TL;DR: The site editor is here to stay and allows you to make changes to your entire site at once. And yes, this includes typography options.

Click on Appearance and select the Editor option.


The first thing you should see is the Typography option on the right-hand side. Click on it.


You’ll then be asked to choose between Text and Links. Links refer to hyperlinks you create, while text refers to everything else. Select the Text option.

Select Text

Use the Font Family drop-down box to select which font to use. Similar to before, the options at your disposal are theme-dependent.

Choose Font

And that’s it. This editor will surely be expanded upon in future updates, so there will definitely be more options to take advantage of in the future.

What About Plugins?

WordPress has a huge selection of plugins that you can use to add custom fonts, but custom fonts do not refer to the standard HTML fonts. These are unique fonts that you can access for free.

Now, this may sound inviting, but for the most part, there is a huge problem using these fonts. They slow down your website.

I mentioned this earlier, but for a page to load, the web browser the visitor is using must download that font from the server it is stored. This is an extra step and the more custom fonts you use, the longer it will take.

This is a big reason why HTML fonts are widely used. They are standard and can be found anywhere. And it’s also why most sites settle on a single font. The more you add the longer it takes to load.

The good news is that Google has been working on expanding the font selection you have available with Google Fonts.

What Are Google Fonts?

Google Fonts are custom fonts available directly from Google. And they offer over 1000 fonts to choose from. Most importantly, they avoid the problems that custom fonts run into because they are stored directly on Google servers.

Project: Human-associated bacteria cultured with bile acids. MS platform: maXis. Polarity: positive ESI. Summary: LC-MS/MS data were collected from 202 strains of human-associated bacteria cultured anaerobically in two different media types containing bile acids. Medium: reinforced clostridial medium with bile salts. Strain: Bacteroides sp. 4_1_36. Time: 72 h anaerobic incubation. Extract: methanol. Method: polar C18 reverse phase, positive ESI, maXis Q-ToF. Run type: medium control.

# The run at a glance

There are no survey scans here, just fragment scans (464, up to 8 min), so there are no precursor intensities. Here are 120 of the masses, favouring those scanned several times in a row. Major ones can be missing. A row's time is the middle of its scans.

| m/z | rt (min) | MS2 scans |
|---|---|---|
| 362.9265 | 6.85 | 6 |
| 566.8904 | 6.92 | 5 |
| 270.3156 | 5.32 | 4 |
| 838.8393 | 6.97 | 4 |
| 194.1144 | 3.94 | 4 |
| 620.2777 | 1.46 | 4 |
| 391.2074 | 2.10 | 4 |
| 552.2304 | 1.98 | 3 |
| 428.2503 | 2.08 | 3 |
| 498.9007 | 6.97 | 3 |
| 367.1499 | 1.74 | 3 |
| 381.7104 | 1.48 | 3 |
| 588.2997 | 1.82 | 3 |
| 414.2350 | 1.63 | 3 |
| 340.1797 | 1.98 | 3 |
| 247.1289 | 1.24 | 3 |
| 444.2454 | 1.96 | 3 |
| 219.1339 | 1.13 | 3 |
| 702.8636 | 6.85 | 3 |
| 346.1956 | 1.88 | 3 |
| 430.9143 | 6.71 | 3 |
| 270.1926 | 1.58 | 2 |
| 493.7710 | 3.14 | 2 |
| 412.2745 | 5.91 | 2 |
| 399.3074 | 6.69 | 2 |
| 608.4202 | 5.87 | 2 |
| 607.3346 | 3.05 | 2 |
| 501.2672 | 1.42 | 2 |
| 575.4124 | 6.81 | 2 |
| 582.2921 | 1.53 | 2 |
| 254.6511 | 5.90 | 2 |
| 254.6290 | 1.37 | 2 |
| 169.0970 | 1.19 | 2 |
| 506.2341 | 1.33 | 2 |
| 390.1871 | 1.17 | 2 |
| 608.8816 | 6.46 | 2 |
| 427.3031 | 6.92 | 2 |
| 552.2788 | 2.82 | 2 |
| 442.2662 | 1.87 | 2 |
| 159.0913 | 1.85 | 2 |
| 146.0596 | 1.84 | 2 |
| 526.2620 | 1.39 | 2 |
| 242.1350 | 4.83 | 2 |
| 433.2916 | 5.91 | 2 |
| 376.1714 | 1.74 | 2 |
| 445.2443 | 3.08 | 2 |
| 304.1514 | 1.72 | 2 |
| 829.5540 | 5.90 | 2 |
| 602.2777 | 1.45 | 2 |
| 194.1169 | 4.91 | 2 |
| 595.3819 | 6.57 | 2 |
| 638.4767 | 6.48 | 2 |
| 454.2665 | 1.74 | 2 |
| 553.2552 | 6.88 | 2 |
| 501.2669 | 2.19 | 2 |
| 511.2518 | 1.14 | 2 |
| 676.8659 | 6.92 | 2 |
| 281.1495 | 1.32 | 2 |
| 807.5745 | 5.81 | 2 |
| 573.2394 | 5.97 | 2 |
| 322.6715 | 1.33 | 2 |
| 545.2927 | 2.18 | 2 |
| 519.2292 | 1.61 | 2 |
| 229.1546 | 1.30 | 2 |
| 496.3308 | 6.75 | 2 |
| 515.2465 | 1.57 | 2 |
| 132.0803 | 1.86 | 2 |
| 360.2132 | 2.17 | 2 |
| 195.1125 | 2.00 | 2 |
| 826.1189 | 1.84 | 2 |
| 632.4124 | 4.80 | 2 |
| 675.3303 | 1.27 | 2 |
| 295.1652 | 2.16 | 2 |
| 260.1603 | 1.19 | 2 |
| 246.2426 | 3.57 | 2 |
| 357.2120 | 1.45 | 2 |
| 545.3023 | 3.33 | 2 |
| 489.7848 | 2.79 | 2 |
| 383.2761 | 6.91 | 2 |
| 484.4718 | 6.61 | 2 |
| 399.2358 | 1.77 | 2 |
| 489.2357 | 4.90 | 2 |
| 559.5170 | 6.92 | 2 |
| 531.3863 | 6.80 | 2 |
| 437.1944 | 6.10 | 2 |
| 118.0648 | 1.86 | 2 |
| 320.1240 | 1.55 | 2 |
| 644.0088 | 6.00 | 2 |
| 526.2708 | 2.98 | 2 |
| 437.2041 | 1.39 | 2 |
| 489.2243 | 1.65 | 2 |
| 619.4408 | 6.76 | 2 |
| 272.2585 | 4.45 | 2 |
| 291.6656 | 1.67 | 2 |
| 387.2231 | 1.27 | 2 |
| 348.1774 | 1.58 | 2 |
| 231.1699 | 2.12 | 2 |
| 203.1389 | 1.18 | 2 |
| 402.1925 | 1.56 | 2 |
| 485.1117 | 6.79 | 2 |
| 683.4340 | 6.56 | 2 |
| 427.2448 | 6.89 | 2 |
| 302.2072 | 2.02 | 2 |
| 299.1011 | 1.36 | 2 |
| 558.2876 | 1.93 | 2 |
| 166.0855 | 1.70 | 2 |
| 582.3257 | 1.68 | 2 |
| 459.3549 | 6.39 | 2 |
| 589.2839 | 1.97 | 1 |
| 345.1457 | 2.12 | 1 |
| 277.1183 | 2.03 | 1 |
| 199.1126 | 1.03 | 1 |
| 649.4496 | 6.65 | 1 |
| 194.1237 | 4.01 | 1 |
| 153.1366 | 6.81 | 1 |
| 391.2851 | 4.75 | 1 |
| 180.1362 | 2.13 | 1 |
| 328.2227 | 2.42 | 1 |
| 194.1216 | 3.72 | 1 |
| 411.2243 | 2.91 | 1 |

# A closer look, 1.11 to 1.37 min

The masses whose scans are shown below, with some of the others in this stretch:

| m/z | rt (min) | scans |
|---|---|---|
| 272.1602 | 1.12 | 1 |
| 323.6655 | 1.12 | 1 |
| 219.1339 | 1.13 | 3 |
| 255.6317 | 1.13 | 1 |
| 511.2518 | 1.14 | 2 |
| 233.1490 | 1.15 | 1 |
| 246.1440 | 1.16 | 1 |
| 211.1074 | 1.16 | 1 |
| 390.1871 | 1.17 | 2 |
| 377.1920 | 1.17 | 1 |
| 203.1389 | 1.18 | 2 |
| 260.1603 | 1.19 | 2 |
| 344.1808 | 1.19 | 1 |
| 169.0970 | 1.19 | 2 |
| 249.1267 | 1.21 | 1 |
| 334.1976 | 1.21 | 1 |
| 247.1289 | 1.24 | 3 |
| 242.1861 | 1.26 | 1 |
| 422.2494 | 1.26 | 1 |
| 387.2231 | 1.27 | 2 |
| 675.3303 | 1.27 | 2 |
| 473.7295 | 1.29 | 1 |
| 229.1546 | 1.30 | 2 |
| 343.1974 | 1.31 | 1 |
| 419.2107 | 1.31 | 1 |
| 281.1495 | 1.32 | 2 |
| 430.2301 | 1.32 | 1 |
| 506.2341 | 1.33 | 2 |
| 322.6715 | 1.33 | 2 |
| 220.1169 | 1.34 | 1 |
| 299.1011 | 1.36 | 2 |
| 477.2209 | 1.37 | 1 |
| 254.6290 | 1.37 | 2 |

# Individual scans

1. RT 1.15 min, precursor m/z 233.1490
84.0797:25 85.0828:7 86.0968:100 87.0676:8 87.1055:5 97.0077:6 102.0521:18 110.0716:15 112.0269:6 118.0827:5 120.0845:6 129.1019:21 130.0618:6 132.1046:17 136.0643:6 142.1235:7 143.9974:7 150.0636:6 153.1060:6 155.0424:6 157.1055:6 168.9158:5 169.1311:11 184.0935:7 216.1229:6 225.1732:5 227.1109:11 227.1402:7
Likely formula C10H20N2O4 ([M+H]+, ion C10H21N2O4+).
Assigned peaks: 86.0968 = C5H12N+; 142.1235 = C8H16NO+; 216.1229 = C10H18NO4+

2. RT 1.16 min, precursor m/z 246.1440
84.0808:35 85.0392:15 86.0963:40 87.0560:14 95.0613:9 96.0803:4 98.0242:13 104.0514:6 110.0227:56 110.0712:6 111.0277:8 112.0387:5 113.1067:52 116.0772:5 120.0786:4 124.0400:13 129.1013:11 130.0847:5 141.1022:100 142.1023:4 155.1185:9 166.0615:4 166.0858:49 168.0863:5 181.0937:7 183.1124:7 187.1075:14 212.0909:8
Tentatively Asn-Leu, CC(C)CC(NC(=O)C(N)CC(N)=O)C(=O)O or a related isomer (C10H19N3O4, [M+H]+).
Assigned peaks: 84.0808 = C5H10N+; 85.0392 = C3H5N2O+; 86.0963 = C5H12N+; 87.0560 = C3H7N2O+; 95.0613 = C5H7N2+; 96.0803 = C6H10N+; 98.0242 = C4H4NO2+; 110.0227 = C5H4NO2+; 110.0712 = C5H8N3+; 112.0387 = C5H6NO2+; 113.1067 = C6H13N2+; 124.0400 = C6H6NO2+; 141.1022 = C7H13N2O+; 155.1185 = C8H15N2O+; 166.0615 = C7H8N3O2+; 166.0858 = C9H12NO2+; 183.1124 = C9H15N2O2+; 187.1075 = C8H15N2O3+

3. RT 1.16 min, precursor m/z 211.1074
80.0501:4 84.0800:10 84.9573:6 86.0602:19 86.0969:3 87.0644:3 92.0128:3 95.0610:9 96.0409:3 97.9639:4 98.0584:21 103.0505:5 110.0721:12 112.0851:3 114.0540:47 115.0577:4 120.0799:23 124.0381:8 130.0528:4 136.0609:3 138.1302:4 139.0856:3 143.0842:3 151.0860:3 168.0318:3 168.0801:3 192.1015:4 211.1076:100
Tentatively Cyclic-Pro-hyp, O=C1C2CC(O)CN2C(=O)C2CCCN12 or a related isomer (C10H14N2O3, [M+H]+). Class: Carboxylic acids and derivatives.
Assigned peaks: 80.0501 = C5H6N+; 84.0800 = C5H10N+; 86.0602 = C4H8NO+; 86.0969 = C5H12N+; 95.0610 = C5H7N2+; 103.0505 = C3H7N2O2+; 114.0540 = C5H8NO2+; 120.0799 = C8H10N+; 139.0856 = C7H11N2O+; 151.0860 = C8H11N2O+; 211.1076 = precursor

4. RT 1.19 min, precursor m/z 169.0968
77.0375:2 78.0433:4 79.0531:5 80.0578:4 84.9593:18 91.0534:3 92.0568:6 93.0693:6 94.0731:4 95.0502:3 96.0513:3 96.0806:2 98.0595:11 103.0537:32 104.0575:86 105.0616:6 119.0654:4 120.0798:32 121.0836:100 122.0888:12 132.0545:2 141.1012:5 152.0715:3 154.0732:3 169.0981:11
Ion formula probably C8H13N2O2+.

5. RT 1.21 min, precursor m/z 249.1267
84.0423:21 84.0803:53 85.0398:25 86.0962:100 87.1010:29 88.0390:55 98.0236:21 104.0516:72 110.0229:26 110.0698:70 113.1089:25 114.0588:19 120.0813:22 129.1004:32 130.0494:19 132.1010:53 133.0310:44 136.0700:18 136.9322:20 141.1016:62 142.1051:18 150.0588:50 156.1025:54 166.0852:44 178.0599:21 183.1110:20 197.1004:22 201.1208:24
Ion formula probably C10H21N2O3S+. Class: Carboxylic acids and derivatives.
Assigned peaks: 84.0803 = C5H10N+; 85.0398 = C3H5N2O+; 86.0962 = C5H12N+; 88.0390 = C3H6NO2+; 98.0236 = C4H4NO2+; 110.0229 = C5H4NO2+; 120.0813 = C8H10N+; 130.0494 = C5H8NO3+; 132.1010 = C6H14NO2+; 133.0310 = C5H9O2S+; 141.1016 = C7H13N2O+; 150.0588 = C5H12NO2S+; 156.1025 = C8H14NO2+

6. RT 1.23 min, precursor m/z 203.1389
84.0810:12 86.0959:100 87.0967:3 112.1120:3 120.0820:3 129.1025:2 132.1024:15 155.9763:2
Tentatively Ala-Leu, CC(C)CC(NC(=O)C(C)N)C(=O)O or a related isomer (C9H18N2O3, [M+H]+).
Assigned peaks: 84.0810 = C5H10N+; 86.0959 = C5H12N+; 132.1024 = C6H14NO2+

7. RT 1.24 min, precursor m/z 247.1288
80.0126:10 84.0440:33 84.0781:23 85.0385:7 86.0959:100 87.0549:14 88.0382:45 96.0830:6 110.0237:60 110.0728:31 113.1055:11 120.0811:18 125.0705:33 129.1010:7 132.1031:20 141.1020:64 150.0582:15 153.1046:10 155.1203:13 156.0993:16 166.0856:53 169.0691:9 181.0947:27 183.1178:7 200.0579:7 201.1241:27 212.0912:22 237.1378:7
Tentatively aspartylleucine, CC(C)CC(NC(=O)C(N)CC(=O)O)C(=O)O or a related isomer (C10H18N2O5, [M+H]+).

It then delivers the font to all users in the most optimal way possible. The end result is that your website will load faster than otherwise using a third-party file.

Since Google Fonts are not the focus of this guide, I’ll leave it at that, but if you are interested we already have a guide on how to host them locally in WordPress.

Tips to Make Your HTML Font Legible

One of the biggest problems beginners face is legibility. Half of the time, they don’t even realize it is a problem. If visitors cannot read your content, they won’t be coming back for more. And they will be less likely to share it.

Let’s take a look at the major considerations all websites should make when selecting their font.

1. Don’t Use A Cursive Style

There are a ton of fonts you can choose from, and many exist that use cursive as the style behind them. While it can be a good fit for some websites, like those that focus on history, it’s not the greatest choice for accessibility.

First, it’s important to address the major flaw of this design choice, a lot of people cannot read cursive.

In fact, in America, many schools have actually removed cursive classes, thus that group will only grow in size. And odds are, it won’t just be Americans that view your website.

Individuals who learn English as a second language also struggle to read cursive.

You might think it is stylish, but I can assure you, it will turn many away from the content.

2. Choose The Right Color

One of the biggest mistakes that beginners make is changing the color of the font. This can easily make text very difficult to see for regular visitors, and impossible for those with visual impairments.

Most notably, you should keep in mind that color blindness exists. In just America, over 12 million people have some form of color blindness.

However, it’s not just the text that you need to worry about here, it’s also the background color. For example, black text is a great choice for most sites, but not on a black or dark-colored background. Instead, white text works better.

Color is easily one of the biggest factors that make web content hard to read.

3. Don’t Make the Text Too Small

Now, I know what you’re thinking, people can just use the zoom function to make the text readable right? While this is very true, how many people are actually going to take the time to adjust the zoom levels? How many people actually know how to?

The truth is that if someone finds the text too small, they’re just going to leave.